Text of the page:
If you’re overwhelmed with having too many things, it may be more effective to pack outfits so you don’t bring in random clothes that don’t go well together.
3. Bring your prescription (and regular) medications
Before you leave on your international trip, fill out any prescriptions you may need and take them with you. You can also ask your doctor to extend prescriptions or get an early refill due to your travel. Your everyday medications may not be readily available in the country you are traveling to, or you may need to see a doctor to get them, which could be expensive because most state-based health insurance plans – United do not provide overseas coverage.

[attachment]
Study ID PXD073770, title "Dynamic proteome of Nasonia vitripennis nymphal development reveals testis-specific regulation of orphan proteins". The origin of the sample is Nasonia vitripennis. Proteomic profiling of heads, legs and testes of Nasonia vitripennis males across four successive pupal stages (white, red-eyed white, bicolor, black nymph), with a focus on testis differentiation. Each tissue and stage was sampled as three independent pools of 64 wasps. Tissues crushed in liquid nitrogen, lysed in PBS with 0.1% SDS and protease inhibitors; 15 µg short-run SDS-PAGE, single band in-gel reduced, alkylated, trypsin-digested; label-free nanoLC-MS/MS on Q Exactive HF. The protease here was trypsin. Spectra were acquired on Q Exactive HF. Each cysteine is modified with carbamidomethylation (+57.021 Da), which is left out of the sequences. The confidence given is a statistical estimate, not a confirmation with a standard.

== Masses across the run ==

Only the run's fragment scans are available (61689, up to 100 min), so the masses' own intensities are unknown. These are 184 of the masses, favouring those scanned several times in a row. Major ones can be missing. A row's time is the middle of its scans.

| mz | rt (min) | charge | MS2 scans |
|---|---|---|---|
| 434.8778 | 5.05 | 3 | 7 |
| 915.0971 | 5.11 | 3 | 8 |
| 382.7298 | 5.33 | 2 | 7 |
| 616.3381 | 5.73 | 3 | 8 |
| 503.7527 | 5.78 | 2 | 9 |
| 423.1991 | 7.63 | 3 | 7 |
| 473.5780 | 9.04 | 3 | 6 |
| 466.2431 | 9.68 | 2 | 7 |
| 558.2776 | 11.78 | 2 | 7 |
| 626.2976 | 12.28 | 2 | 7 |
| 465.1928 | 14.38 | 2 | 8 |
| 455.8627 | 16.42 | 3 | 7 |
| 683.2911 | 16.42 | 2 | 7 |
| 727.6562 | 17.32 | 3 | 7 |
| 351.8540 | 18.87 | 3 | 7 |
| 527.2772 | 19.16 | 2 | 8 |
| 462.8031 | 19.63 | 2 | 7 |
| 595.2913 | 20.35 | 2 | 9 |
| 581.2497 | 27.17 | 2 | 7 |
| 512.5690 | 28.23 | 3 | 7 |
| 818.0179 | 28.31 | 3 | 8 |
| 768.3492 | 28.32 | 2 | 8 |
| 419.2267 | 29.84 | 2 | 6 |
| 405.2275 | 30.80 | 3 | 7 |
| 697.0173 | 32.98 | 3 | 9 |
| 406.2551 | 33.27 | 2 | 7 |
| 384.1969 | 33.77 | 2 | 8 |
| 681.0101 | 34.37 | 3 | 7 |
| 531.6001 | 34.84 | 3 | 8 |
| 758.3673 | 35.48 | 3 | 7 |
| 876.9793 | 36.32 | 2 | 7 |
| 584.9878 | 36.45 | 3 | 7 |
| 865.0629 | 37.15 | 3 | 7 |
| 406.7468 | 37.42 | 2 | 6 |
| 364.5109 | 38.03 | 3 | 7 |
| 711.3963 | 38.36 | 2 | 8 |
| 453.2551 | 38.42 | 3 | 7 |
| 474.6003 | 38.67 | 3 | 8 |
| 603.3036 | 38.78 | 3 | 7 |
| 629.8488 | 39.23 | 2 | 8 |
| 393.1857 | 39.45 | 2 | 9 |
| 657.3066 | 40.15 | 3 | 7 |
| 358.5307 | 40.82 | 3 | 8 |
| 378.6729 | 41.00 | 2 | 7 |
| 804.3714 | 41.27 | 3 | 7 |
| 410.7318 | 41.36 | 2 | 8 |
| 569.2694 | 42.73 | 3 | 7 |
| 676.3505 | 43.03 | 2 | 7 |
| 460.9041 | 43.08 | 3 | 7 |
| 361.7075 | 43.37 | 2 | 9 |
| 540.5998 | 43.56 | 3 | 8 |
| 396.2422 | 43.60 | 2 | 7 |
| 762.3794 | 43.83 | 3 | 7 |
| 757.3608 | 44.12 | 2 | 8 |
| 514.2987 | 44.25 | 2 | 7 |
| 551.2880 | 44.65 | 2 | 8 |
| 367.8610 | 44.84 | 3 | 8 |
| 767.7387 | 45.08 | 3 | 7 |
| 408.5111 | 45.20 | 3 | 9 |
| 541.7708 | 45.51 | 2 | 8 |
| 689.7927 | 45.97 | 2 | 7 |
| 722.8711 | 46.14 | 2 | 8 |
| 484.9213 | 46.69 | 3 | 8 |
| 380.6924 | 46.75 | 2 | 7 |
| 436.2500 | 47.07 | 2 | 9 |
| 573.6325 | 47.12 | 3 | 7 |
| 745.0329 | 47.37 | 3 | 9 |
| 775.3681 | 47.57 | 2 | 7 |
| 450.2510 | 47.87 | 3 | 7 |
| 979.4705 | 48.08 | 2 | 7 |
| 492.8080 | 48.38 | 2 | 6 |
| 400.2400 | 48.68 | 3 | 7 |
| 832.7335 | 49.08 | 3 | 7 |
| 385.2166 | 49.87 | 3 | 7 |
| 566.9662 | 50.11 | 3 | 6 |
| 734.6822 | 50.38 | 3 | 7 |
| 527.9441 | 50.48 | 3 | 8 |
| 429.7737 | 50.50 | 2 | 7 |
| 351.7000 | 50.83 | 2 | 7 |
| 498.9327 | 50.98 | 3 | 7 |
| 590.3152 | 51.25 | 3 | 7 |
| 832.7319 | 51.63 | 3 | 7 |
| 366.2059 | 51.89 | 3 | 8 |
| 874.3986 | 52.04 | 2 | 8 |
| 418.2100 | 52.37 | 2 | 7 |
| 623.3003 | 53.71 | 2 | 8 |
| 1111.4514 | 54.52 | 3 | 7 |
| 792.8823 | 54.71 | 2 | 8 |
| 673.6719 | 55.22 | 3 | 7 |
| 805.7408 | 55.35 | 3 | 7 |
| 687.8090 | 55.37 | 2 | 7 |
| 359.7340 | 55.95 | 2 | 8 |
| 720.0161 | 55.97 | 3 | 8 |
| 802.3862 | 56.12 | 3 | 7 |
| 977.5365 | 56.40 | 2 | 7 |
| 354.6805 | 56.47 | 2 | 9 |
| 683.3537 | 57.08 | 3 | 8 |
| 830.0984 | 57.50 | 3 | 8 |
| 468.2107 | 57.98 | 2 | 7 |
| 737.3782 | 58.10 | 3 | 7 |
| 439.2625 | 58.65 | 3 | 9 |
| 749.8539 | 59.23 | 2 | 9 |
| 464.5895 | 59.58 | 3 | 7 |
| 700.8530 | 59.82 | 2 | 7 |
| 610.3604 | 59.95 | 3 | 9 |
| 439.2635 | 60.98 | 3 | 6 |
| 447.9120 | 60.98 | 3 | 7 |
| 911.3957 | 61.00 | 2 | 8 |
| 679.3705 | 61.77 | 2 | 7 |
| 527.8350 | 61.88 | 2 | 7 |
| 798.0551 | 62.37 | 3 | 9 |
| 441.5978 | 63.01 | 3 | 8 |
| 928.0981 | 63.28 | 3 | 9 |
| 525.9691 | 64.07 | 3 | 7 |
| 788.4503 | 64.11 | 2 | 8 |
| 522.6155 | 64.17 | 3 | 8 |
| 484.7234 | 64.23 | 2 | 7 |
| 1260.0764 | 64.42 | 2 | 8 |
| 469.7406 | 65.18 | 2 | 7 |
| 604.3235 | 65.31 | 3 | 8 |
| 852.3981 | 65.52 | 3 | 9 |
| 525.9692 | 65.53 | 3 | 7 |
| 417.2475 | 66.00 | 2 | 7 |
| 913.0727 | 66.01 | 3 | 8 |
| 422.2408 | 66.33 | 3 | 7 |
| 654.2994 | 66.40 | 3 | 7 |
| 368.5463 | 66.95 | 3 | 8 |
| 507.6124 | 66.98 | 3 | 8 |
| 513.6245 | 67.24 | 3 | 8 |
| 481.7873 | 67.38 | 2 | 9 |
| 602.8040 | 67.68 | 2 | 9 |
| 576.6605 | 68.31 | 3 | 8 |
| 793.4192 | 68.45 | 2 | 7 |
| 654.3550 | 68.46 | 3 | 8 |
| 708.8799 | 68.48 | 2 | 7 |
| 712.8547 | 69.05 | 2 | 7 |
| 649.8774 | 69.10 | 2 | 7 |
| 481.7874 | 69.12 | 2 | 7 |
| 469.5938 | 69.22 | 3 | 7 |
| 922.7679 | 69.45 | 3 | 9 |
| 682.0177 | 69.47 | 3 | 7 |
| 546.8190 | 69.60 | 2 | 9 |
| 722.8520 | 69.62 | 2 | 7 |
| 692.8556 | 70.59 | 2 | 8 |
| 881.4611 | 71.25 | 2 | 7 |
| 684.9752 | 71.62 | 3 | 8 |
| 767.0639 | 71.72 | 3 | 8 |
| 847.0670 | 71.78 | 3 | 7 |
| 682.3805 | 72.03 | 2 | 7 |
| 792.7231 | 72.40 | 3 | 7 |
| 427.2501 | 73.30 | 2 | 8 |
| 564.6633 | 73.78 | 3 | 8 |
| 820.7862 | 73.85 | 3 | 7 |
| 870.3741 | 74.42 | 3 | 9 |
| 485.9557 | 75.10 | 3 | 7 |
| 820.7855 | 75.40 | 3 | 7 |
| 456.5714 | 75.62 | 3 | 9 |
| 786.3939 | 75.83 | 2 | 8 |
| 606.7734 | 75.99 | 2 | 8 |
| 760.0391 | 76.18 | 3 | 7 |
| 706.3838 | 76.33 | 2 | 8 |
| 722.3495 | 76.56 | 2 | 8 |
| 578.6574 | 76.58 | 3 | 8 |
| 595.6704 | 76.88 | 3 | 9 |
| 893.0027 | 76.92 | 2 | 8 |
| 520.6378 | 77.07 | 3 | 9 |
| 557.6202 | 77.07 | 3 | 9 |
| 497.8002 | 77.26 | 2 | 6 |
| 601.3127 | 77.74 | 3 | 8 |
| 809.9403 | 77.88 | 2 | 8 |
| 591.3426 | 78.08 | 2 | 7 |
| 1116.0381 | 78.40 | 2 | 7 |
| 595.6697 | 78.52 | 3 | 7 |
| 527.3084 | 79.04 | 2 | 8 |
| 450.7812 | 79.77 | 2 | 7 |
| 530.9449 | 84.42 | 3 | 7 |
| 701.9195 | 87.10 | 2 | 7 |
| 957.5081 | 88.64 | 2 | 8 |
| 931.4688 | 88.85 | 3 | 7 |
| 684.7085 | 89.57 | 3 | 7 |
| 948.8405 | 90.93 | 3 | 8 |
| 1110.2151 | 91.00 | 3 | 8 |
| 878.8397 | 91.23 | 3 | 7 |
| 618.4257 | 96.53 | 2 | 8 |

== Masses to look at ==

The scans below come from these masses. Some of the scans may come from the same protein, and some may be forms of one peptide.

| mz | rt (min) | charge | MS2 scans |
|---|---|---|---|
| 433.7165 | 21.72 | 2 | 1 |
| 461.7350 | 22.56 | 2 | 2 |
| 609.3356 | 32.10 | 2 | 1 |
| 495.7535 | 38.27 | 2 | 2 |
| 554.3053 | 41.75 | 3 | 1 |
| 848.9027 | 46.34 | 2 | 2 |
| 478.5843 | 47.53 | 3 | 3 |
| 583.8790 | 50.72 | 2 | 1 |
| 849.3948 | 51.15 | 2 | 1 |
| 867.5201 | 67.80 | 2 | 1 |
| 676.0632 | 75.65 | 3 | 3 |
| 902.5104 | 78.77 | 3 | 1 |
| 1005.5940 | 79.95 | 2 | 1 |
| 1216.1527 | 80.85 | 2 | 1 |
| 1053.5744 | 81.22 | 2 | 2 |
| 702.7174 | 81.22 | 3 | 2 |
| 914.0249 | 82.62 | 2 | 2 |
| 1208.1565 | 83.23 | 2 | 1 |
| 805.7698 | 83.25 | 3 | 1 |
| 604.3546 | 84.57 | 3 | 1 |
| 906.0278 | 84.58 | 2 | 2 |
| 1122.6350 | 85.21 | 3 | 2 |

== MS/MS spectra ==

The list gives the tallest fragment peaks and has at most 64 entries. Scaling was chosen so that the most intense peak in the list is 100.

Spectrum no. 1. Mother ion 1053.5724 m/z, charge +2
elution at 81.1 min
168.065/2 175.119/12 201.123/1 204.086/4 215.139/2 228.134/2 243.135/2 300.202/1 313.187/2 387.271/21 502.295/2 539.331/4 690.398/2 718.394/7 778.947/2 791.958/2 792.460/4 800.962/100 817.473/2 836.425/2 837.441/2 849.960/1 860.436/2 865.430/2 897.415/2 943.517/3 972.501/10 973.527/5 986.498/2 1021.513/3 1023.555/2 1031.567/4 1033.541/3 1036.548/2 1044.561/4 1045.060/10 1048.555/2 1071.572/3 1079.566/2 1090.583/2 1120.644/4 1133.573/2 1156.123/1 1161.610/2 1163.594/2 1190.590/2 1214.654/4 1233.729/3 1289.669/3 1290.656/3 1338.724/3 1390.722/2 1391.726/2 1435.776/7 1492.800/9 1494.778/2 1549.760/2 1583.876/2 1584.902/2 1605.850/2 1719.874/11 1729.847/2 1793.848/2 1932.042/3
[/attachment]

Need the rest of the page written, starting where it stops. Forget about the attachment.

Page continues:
A small thermometer and other important medications to bring include cold medicine, acetaminophen, ibuprofen, and antacids. While these medications are widely available, there are a few basics that might come in handy if you suddenly feel uncomfortable and don’t want to worry about finding the nearest pharmacy. You should be able to pack small amounts suitable for travel for your kit.
4. Consider the international compatibility of devices and pack accordingly.
Voltage and sockets vary by country, so it may seem like all you need to do is bring a converter or adapter to use with all of your small appliances in the house. However, the allowable voltage is important, and if you’re not careful, plugging your US devices into a converter and then onto a wall could overheat (and break) your devices and / or blow a fuse.